Video From The NYC Bodega Protest Highlights The Power Of Unity


The people of the world have not been quiet following President Donald Trump's executive order to ban the entry of immigrants from seven Muslim-majority countries into the United States on January 28.

That much has been made clear over the last week or so as many Americans, immigrants and people around the world have been protesting against Trump's controversial travel ban.


The latest protest and proper display of resistance took place in New York City when the owners of nearly 1,000 corner stores (also known as bodegas) closed up shop and took to the city streets to let their voices be heard.


Merchants left notes on their doors to explain why their stores were closed.

One of the signs read,

We will stand against Trump's executive order at 209 Joralemon St. Brooklyn, NY

And stand against Trump they did.


Another hand-written sign posted on a store door in the area read,

In support of our family, friends and loved ones who are stranded at U.S. airports and overseas, we are closing our business today.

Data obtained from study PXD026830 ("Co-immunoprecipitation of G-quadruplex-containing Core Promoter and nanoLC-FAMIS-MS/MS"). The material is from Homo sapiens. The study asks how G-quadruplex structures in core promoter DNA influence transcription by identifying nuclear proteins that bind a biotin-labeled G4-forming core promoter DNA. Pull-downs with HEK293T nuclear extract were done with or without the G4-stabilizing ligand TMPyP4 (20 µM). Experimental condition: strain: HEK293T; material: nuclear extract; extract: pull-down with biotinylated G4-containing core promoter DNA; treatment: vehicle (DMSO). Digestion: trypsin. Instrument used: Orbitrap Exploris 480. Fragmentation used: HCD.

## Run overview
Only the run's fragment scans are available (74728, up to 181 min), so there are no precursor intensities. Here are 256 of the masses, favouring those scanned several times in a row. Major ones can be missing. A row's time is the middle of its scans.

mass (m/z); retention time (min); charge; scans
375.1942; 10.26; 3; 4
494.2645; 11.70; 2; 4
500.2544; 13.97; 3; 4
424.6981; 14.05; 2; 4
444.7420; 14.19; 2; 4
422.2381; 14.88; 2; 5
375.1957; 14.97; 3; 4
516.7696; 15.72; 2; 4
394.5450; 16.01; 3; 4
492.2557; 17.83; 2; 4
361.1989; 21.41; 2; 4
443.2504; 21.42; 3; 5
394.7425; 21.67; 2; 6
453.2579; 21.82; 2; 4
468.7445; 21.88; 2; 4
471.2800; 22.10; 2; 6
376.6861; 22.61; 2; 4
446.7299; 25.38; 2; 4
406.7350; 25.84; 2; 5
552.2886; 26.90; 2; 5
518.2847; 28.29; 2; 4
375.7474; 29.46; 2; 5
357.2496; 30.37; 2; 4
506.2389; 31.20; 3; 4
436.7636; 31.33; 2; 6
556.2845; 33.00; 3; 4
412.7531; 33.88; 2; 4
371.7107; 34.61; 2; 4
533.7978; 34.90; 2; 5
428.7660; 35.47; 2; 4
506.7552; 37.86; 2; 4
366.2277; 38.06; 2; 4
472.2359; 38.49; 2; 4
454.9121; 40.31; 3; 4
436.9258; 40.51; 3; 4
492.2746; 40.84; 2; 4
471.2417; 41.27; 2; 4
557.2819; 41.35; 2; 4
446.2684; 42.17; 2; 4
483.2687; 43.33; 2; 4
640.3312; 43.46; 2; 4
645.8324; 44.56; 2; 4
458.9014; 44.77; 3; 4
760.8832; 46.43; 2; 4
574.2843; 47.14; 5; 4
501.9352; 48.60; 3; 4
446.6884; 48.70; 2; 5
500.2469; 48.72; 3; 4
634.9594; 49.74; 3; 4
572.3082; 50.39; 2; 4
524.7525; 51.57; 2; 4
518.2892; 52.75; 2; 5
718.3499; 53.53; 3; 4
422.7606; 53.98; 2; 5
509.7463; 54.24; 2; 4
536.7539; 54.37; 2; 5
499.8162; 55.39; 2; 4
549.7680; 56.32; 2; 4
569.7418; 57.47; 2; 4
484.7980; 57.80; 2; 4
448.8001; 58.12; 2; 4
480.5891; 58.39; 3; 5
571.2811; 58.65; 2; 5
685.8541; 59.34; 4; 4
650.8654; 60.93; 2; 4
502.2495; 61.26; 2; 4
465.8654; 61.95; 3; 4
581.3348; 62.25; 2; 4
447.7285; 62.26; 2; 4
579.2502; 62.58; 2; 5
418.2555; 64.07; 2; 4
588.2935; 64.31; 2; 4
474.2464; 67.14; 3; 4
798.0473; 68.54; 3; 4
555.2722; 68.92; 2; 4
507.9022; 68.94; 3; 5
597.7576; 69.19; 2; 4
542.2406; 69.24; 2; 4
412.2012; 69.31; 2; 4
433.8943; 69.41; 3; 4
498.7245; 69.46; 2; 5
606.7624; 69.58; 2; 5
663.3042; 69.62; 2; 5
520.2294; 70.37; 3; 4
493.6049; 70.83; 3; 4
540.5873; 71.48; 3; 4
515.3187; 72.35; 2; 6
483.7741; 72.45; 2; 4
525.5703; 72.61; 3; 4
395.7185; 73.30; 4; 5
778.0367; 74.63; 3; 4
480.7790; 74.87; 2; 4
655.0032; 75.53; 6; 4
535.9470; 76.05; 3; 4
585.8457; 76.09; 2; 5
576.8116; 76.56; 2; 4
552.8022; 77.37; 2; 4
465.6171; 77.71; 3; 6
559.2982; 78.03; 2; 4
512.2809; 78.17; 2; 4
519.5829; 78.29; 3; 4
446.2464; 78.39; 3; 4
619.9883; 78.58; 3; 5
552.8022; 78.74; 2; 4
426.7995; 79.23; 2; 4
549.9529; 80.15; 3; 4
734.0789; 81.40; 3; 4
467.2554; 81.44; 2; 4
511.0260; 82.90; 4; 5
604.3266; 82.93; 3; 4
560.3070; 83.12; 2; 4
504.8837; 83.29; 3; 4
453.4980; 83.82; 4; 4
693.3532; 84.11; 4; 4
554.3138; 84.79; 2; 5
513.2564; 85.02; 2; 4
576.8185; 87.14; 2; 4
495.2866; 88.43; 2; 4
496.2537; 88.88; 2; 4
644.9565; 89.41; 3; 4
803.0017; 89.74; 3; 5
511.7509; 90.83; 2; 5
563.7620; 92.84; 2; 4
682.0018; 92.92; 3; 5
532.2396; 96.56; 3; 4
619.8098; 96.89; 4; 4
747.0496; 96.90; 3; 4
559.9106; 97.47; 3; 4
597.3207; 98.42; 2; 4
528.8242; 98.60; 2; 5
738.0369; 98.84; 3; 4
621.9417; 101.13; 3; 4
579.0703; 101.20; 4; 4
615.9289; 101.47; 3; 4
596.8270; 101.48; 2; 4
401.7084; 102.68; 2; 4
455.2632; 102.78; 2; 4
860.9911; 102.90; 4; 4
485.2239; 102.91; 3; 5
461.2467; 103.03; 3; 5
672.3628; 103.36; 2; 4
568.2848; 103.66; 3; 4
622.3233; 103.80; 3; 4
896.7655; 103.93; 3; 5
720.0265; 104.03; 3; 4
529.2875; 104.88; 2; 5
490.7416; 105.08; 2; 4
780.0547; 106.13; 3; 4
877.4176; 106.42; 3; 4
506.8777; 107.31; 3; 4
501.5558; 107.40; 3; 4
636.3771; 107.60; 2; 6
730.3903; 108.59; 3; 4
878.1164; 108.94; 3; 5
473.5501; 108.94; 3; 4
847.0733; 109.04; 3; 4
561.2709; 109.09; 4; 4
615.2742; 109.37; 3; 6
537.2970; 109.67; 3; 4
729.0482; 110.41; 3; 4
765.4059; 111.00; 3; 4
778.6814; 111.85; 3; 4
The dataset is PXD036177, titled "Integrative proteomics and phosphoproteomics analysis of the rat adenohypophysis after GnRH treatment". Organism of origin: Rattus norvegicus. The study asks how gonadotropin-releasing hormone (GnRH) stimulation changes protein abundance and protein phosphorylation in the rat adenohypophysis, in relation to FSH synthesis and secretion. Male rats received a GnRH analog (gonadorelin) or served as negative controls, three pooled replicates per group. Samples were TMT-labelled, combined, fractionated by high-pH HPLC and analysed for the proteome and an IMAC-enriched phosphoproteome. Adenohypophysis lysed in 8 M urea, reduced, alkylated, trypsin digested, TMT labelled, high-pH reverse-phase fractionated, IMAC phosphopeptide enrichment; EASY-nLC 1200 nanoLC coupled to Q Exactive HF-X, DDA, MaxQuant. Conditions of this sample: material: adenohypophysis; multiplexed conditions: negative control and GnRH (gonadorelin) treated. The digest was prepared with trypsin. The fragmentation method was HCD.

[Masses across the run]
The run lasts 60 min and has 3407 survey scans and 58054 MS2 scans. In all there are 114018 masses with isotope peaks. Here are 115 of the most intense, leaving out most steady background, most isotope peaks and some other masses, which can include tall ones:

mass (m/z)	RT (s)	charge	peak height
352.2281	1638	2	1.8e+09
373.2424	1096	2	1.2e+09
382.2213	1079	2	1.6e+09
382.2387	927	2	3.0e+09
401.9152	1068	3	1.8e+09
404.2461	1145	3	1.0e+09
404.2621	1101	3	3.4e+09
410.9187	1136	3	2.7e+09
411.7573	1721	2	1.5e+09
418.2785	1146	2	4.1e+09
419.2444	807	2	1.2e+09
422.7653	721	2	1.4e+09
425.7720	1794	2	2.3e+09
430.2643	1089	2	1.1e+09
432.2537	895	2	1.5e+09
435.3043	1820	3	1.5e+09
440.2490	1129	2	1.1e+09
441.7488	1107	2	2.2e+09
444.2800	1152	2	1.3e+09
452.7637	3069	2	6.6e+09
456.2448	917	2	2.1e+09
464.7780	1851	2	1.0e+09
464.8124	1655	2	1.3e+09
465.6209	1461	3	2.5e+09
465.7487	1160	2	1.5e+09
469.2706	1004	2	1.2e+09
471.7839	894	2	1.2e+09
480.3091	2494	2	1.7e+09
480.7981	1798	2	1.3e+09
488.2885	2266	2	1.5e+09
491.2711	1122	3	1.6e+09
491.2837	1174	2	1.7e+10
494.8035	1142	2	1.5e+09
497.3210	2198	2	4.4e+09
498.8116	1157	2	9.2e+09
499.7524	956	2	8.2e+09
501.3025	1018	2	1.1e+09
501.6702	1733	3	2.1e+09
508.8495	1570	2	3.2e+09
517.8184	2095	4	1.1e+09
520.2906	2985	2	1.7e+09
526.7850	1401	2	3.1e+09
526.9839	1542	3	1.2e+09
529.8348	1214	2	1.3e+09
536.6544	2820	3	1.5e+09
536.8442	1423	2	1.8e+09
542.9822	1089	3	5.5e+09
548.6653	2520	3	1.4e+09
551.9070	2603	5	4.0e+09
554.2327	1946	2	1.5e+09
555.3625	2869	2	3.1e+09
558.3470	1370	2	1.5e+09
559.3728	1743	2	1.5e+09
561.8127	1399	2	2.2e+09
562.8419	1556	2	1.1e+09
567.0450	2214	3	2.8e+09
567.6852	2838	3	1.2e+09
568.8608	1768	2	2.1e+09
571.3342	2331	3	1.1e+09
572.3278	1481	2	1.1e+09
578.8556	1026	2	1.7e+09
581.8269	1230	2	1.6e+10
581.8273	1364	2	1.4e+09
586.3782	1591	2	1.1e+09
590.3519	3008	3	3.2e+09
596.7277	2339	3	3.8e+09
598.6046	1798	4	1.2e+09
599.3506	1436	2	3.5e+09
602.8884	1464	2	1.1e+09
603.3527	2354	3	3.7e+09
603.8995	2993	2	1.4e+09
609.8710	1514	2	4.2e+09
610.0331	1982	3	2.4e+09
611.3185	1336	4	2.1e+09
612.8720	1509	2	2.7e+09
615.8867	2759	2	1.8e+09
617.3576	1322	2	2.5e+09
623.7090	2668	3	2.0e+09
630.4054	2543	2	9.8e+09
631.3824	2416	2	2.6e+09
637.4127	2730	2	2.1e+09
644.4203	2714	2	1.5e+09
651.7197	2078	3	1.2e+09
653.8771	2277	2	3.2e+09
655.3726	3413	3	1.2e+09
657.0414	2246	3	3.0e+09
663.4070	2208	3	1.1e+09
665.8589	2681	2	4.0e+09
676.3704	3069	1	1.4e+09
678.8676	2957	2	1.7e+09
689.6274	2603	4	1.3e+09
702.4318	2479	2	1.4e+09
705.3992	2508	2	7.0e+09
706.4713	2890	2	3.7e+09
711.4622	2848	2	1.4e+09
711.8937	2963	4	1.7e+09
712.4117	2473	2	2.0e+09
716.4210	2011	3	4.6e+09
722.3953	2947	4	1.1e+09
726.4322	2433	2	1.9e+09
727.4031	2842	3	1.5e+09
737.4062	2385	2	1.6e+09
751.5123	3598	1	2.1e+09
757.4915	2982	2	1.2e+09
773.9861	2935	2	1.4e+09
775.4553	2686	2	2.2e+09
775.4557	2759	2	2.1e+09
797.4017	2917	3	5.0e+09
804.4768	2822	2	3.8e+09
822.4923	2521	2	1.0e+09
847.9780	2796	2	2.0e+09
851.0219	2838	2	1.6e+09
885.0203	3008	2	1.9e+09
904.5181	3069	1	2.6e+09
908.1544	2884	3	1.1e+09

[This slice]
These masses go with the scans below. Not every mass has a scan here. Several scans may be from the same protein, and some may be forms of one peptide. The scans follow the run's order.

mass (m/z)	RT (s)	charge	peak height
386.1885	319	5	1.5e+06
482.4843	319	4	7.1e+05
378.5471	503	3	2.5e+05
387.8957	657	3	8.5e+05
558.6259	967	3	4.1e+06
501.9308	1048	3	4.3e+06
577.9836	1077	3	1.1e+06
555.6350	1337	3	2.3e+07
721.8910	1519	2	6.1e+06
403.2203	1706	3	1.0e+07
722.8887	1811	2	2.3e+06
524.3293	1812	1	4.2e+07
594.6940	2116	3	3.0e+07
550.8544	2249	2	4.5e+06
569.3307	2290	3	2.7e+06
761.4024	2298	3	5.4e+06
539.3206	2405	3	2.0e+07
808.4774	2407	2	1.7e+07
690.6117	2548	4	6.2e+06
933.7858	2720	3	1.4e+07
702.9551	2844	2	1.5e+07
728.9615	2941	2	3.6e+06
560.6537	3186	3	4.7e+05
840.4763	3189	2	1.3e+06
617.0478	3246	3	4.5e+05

The temporary ban, which is said to last 90 days, has sparked a mass outcry for change as Trump continues to use his power in harsh, unexpected ways.

Here's a video of the #BodegaStrike protests in Brooklyn, New York. This clip alone helps highlight the importance and power of unity.

Yemeni-born store owner Sulaiman Al-Audi spoke to radio station WNYC, saying,

We've been here over a decade, and we've never posed any threat to anybody. We're just here to make a living.

Audi is said to be working on getting documentation cleared so his wife and children can come to the US. However, due to the ongoing controversy surrounding the travel restrictions, he's uncertain about their future in America.

Debbie Almontaser, the organizer of Yemeni descent behind the massive bodega protest in Brooklyn, spoke to NPR, saying,

The message that the merchants are sending is that they are part of the American fabric and the Muslim ban has devastated them and their families. My brother-in-law's wife is still stuck in Jordan. She was awaiting her visa and now because of the ban she won't be able to join him and her children.

Overall, while times might be tough for many families, especially those hailing from the seven restricted countries, it's incredibly moving to see how many people on American soil have come out in support of them.

Silence is not an option.

Citations: New York City Bodegas Strike To Protest Trump's Travel Ban (NPR)